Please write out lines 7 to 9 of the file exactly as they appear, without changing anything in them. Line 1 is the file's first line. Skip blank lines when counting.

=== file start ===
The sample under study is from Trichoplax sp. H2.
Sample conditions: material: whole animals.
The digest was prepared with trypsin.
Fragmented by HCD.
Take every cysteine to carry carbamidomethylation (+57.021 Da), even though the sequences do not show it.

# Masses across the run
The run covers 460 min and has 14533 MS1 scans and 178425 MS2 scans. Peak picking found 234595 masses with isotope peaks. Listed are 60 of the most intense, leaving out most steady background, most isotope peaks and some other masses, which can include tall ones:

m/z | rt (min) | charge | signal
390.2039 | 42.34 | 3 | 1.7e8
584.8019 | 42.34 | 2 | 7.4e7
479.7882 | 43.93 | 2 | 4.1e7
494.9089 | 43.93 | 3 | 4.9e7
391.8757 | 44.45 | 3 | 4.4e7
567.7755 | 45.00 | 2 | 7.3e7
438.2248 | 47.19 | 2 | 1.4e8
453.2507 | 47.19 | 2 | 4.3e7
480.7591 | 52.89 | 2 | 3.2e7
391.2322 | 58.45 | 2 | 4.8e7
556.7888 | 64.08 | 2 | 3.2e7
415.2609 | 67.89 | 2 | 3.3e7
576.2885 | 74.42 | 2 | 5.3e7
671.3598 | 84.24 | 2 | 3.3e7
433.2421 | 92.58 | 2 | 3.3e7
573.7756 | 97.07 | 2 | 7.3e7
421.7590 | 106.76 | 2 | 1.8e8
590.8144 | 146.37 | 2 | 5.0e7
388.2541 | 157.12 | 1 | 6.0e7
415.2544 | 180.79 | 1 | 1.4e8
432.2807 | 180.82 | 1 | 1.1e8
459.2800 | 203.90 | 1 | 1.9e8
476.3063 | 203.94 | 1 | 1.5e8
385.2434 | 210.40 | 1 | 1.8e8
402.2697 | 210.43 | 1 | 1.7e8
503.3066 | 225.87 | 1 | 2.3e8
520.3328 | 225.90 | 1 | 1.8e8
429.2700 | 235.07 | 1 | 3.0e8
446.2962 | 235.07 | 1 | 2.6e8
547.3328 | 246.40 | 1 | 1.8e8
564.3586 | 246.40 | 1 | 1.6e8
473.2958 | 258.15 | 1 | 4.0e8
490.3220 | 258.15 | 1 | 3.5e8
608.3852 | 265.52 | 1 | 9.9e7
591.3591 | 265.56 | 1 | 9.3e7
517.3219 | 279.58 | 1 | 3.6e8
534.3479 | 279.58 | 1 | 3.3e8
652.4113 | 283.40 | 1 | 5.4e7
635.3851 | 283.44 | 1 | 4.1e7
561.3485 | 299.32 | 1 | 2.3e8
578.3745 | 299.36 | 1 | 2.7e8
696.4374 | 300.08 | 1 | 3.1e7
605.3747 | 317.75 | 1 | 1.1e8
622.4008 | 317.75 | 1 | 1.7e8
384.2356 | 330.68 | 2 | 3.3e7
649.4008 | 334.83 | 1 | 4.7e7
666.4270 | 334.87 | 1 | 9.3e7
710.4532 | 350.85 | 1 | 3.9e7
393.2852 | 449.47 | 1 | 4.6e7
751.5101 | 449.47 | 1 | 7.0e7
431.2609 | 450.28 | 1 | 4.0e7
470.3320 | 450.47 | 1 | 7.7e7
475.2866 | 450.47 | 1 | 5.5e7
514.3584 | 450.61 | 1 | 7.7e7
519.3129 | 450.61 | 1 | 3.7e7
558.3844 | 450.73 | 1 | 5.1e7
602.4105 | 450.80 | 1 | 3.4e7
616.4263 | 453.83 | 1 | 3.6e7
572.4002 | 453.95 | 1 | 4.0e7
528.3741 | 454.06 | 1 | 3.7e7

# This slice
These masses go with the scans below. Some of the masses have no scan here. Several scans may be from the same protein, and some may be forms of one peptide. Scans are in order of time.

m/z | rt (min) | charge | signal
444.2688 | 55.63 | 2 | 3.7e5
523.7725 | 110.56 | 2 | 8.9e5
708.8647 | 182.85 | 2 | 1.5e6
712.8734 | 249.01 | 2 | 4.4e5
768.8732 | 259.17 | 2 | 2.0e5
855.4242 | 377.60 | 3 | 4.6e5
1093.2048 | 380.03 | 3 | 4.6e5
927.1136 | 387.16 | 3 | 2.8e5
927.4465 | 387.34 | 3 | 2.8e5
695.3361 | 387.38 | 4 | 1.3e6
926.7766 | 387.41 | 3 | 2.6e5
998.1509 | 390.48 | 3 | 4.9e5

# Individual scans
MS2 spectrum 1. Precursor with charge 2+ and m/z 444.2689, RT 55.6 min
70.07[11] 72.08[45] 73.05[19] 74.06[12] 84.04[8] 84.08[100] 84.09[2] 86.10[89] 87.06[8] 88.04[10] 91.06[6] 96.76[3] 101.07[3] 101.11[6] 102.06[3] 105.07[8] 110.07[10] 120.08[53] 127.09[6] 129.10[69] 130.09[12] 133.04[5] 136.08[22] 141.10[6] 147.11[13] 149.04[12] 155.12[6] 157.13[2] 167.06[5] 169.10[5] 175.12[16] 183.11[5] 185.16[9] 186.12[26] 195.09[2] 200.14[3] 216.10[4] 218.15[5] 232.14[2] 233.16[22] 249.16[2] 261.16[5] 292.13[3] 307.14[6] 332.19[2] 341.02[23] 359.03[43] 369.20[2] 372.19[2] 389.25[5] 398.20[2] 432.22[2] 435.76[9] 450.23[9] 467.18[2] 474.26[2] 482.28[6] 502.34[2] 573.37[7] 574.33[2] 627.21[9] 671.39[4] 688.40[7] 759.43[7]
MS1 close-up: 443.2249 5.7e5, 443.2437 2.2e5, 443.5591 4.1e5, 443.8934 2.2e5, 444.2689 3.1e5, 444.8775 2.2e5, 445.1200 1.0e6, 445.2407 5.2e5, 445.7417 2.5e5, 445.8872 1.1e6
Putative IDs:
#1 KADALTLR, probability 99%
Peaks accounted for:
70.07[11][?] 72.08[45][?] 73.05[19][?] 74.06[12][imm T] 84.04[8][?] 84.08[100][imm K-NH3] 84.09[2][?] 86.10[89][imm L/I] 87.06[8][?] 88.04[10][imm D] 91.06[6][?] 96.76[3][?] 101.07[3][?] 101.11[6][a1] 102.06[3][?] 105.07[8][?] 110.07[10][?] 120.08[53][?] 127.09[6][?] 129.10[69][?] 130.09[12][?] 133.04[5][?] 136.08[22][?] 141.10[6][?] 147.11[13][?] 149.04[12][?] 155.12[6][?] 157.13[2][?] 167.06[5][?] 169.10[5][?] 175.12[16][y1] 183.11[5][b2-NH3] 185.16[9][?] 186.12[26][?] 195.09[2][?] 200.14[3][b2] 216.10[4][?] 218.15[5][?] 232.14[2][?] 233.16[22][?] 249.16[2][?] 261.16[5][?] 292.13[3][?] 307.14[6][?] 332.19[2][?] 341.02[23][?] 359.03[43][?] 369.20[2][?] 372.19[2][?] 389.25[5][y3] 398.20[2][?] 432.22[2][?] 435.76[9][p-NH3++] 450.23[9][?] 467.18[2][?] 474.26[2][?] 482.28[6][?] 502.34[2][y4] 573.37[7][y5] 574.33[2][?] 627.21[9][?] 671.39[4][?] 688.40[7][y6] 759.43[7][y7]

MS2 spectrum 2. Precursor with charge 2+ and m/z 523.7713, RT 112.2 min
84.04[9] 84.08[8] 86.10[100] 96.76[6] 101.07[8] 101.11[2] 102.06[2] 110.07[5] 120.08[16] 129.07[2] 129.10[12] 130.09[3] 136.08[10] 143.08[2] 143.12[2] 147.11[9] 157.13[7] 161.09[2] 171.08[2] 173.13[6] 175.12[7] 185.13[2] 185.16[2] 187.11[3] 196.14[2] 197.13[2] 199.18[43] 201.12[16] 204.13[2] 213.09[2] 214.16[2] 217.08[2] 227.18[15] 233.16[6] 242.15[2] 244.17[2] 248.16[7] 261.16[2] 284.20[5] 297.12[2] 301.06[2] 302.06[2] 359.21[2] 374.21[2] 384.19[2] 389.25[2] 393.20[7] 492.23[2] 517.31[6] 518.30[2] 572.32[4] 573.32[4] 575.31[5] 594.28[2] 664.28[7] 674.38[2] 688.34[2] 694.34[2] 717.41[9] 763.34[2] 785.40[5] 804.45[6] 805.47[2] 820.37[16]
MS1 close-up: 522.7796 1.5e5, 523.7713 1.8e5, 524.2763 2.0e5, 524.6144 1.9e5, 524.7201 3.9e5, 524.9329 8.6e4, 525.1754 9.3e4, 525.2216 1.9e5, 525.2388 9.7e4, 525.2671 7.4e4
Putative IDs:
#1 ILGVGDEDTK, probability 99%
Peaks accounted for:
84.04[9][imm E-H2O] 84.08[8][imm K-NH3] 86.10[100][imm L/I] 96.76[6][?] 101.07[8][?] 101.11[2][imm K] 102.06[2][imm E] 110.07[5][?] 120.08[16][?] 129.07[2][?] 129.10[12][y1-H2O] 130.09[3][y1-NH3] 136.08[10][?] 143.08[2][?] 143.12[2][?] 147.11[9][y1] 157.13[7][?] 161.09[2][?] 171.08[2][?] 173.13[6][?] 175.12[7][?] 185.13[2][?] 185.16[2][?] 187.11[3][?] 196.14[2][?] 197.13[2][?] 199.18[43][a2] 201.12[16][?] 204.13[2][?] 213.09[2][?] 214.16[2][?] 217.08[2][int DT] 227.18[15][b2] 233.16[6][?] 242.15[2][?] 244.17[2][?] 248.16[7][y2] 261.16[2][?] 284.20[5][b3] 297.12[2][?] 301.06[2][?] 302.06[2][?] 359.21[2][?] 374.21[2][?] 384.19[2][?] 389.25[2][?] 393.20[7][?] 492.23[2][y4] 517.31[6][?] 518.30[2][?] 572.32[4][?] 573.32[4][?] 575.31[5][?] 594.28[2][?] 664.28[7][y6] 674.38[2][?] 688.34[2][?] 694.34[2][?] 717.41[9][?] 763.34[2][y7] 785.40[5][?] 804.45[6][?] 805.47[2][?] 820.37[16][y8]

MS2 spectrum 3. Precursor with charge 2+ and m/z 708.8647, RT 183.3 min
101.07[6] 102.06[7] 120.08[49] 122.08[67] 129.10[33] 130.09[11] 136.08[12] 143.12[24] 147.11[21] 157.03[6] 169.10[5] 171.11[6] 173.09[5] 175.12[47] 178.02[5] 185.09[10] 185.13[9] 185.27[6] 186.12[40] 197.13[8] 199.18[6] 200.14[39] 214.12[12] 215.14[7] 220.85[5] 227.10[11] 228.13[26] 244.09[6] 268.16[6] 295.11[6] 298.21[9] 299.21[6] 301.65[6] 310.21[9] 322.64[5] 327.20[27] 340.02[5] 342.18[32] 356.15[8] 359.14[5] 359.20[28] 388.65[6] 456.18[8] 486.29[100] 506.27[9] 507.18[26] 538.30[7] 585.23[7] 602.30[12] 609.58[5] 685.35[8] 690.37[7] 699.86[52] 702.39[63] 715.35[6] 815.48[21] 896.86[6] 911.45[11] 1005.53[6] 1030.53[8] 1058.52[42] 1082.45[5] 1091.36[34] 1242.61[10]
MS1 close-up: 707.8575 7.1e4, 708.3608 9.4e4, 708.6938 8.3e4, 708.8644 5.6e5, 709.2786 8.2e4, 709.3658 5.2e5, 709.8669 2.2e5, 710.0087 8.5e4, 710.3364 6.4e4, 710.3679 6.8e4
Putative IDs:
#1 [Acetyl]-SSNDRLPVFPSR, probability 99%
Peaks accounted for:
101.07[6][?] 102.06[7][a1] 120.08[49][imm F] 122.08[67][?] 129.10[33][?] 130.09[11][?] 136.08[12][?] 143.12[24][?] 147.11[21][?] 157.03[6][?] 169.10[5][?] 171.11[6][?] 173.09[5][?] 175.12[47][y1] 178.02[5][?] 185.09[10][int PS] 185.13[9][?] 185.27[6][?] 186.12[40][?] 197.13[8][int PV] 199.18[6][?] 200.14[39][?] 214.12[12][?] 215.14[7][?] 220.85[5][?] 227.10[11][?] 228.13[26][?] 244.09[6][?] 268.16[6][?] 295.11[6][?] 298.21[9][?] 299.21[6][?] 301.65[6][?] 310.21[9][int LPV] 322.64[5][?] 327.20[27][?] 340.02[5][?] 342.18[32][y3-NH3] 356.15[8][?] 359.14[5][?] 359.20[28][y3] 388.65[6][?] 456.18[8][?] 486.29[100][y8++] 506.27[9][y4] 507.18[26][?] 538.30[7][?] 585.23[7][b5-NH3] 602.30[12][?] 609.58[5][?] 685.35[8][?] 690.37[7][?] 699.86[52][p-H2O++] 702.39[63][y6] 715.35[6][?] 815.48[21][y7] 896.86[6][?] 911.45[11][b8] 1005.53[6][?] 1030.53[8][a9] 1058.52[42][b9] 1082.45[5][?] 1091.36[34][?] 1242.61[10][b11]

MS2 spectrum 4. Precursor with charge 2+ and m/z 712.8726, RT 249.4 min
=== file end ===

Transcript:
The run covers 460 min and has 14533 MS1 scans and 178425 MS2 scans. Peak picking found 234595 masses with isotope peaks. Listed are 60 of the most intense, leaving out most steady background, most isotope peaks and some other masses, which can include tall ones:

m/z | rt (min) | charge | signal
390.2039 | 42.34 | 3 | 1.7e8